Medication Errors Overview (01:21)
Caring for patients is often stressful. Frequent interruptions and changing patient needs can lead to errors. Nurses provide the last opportunity for error prevention. This program will examine potential error scenarios and discuss how to avoid them.
Scenario One (02:12)
Baby Juan was born 30 minutes ago; his parents do not speak English. A nurse fails to verify the patient's identification before administering vitamin K and erythromycin eye ointment; he has already received them. She should have checked his ID band and used a certified interpreter.
Scenario Two (01:41)
Mrs. Jones suffers dehydration secondary to diarrhea. A physical therapist asks the nurse's help to move Mrs. Smith; the nurse accidentally gives her Mrs. Jones' medication. He should not have been deterred by a non-emergency situation, and should have checked Mrs. Smith's armband.
Scenario Three (01:09)
Mr. Hall’s order reads D5 one-half normal saline at 125 ml per hour IV. After checking the MAR, the nurse replaces the IV bag but hangs D5 normal saline. Nurses should be familiar with available IV solutions, read labels carefully, and compare bags against the MAR.
Scenario Four (01:35)
Mrs. Rogers is NPO and has an NG tube set to low suction. Medication orders read Klor-Con 20 ml-equivalent orally daily; the nurse administers the Klor-Con orally without noticing she is NPO. He should have called the physician to amend the order to an IV route.
Scenario Five (01:12)
The nurse comes in to administer Mrs. Dern’s Toprol XL 100 mg and finds her blood pressure low. He returns to the desk to notify the physician and documents withholding the medication with initials and time but forgets to circle the medication.
Scenario Six (03:20)
The physician orders 10 units of insulin via IV push to lower Dawn’s blood sugar; the nurse’s supervisor is not available to double check her dosage. Using a TB syringe, she draws up 100 units, instead of 10. Nurses should be especially careful with syringe types; night shift nurses are at risk of error.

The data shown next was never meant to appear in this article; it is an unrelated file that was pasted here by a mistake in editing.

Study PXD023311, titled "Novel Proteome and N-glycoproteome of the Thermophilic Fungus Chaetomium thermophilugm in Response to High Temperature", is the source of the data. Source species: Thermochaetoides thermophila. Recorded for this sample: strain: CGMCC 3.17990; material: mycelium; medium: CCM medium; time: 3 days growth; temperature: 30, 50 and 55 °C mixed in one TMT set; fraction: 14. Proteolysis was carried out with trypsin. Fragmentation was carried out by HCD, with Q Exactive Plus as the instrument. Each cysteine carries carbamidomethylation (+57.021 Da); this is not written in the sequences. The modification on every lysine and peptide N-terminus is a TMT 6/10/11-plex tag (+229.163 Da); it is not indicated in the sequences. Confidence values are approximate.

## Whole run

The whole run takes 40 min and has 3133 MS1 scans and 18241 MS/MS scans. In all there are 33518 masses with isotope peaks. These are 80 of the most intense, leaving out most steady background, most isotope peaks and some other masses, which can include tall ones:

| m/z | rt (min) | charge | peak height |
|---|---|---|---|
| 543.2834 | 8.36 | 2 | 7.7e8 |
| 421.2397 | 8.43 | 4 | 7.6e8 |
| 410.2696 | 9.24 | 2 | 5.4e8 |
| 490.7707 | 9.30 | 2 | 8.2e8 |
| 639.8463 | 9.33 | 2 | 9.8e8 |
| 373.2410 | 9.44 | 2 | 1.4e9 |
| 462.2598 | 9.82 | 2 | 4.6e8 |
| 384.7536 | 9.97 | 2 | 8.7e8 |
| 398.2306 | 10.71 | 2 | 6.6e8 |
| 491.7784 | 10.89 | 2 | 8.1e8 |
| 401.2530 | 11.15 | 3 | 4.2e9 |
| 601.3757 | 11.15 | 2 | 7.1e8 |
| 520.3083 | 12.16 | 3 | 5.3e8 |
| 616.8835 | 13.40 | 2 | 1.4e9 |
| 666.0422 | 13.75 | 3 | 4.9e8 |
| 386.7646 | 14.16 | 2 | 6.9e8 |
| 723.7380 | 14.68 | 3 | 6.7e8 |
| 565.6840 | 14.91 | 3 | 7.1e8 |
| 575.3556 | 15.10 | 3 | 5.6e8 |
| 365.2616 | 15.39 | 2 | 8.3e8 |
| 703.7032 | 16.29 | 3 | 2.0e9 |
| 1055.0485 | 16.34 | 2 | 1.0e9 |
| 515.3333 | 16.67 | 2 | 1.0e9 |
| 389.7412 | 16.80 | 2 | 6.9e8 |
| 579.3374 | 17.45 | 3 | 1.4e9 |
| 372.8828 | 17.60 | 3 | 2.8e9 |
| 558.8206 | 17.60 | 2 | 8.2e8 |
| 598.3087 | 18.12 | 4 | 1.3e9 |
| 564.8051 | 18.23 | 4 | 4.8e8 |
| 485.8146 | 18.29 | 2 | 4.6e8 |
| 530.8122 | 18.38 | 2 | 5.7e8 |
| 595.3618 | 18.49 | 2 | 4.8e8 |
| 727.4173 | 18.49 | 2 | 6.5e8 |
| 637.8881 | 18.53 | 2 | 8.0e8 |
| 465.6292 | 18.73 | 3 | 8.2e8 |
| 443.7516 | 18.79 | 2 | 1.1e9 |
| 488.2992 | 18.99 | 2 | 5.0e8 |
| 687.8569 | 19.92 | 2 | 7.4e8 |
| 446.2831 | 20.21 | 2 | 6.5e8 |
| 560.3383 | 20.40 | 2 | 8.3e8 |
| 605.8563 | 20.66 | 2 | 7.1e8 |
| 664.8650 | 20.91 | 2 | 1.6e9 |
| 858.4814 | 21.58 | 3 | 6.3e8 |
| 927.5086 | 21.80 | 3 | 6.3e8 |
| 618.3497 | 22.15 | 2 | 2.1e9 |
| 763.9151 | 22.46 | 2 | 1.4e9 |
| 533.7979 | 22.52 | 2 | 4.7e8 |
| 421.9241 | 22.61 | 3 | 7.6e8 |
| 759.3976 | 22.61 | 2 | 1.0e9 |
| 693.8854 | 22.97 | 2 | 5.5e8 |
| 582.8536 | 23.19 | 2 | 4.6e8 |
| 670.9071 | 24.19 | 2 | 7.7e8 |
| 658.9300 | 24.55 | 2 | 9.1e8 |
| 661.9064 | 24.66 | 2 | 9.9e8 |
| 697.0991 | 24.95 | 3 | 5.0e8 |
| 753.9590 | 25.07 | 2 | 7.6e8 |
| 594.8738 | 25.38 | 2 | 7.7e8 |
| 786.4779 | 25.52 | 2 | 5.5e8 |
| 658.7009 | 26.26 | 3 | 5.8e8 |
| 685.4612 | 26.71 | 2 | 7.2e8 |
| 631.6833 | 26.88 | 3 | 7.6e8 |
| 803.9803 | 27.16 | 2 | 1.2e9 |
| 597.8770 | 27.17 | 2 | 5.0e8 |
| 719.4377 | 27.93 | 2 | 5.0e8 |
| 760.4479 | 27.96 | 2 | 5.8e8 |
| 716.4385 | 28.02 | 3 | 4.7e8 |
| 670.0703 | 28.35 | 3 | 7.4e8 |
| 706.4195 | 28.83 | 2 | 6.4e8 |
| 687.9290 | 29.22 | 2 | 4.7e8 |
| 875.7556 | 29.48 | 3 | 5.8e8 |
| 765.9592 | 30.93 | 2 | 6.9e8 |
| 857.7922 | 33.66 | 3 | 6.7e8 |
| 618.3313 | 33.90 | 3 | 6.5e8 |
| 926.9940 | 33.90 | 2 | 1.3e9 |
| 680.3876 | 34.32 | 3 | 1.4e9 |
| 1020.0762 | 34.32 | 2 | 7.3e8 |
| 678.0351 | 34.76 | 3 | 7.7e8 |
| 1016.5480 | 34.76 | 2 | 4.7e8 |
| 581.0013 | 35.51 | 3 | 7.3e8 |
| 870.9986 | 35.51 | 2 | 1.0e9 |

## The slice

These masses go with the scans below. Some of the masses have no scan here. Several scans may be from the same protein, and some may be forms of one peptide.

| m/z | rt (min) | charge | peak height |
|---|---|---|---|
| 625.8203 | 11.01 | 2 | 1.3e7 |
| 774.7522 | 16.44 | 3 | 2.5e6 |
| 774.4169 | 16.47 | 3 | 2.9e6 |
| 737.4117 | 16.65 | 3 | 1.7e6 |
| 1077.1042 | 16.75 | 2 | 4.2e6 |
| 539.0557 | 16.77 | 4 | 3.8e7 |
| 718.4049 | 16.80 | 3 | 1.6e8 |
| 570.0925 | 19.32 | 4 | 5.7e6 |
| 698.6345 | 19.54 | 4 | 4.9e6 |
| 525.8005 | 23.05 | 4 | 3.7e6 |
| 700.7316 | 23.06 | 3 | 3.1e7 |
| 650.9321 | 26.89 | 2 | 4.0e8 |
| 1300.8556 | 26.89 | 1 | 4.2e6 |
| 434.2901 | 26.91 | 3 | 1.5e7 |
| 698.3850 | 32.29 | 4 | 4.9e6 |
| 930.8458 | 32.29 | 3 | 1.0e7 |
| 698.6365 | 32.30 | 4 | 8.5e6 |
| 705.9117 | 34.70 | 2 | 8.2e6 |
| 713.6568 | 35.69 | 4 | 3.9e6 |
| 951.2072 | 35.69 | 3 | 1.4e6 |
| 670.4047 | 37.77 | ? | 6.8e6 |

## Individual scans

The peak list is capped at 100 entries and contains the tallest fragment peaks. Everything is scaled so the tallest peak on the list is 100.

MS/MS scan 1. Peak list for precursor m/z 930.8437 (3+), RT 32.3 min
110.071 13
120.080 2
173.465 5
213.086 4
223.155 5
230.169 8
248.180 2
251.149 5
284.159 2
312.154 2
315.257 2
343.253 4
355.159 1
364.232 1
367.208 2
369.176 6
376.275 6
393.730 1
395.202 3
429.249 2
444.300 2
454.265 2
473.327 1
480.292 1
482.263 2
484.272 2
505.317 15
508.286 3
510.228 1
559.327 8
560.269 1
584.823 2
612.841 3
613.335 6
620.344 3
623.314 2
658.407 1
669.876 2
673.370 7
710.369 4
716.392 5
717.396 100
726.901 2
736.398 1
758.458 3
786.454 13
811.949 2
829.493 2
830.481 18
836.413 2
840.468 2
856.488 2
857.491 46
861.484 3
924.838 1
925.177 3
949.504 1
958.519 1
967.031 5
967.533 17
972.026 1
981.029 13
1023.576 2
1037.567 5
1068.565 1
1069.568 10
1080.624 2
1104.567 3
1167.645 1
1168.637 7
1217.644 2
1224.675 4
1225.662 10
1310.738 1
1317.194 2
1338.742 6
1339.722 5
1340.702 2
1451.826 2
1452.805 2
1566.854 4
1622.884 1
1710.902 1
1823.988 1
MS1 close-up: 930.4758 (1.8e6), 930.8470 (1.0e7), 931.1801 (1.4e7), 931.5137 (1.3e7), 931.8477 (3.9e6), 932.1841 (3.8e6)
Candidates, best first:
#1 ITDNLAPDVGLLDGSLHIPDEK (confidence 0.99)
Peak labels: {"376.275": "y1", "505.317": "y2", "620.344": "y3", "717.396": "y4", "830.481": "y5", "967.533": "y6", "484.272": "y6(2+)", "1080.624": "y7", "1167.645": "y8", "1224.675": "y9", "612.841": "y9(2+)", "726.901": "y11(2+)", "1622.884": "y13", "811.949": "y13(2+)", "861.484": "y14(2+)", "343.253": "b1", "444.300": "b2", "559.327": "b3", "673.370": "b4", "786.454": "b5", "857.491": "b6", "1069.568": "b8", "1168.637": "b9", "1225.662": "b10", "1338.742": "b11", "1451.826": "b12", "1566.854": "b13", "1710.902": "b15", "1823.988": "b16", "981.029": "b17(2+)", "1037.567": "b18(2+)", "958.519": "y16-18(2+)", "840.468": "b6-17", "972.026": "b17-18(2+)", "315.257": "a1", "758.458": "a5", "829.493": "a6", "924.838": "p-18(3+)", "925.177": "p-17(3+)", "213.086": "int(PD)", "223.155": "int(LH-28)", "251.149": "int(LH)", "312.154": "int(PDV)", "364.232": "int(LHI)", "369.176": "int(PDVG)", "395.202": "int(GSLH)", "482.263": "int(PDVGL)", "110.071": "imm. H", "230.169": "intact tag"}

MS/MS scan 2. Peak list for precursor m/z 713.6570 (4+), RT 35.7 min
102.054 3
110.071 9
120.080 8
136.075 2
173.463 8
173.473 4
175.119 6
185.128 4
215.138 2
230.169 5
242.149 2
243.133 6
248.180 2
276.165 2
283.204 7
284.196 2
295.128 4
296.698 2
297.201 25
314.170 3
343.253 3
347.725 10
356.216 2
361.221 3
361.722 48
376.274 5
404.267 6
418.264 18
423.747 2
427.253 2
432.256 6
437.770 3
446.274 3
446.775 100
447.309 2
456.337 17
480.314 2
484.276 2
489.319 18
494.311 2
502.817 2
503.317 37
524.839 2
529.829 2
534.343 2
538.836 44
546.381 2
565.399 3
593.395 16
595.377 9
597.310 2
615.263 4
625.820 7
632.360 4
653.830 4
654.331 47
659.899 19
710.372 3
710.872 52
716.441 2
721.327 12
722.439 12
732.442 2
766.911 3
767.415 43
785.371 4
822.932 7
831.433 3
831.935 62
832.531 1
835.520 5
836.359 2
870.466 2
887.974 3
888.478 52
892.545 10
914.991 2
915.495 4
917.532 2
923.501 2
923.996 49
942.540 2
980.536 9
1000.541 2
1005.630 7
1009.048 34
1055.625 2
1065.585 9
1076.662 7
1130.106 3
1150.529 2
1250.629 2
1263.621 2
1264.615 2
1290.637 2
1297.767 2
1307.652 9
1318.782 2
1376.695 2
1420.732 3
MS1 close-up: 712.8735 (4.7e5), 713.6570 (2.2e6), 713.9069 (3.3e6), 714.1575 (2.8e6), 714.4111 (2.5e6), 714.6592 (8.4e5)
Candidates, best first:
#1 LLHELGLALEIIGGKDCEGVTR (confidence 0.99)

Scenario Seven (01:26)
Mr. Reed has an allergic reaction to a new medication. His medication order reads Benadryl 25 mg deep IM every 4 hours but the nurse administers it via IV. He should have carefully read the MAR and rechecked the medication several times.
Scenario Eight (01:17)
Mrs. Long's order includes Zestril 10mg by mouth twice daily; hold if systolic blood pressure is less than 100. Her blood pressure shows 95/56. The nurse administers morning medications without checking the morning vital signs. She should have checked the MAR and qualifiers.
Scenario Nine (02:23)
A medical-surgical nurse administers morning medications to three of five patients when she gets an OR call to administer a pre-operative medication to the fourth. She later realizes she forgot her fifth patient. Nurses commonly use report sheets to track tasks.
Scenario Ten (01:23)
Mr. Daniels' physician orders Buspirone hydrochloride for anxiety. The nurse notes that he appears agitated and has an increased pulse. He should immediately notify the physician of the adverse response, medication given, and any other medications within 24 hours, and then take a verbal order.
Scenario Eleven (01:46)
A nurse administers Mrs. Frost’s morning Synthroid 0.125mg PO. Returning to the cart, she responds to another patient without documenting the administration on the MAR. She should have asked that patient to wait a moment and documented Mrs. Frost’s administration.
Scenario Twelve (02:17)
The nurse notices a new order for Remeron 4mg PO for Mrs. Monroe. She calls the pharmacy and learns Remeron does not come in a four milligram tablet. She calls the ordering physician, who had intended to order Reminyl, and confirms the spelling.
Medication Errors Summary (00:47)
Correct and safe administration forms a crucial part of any nurse's job; errors can lead to death. Following the eight rights of medication administration will help prevent medication errors.
Credits: The Eight Rights in Practice (00:17)
Credits: The Eight Rights in Practice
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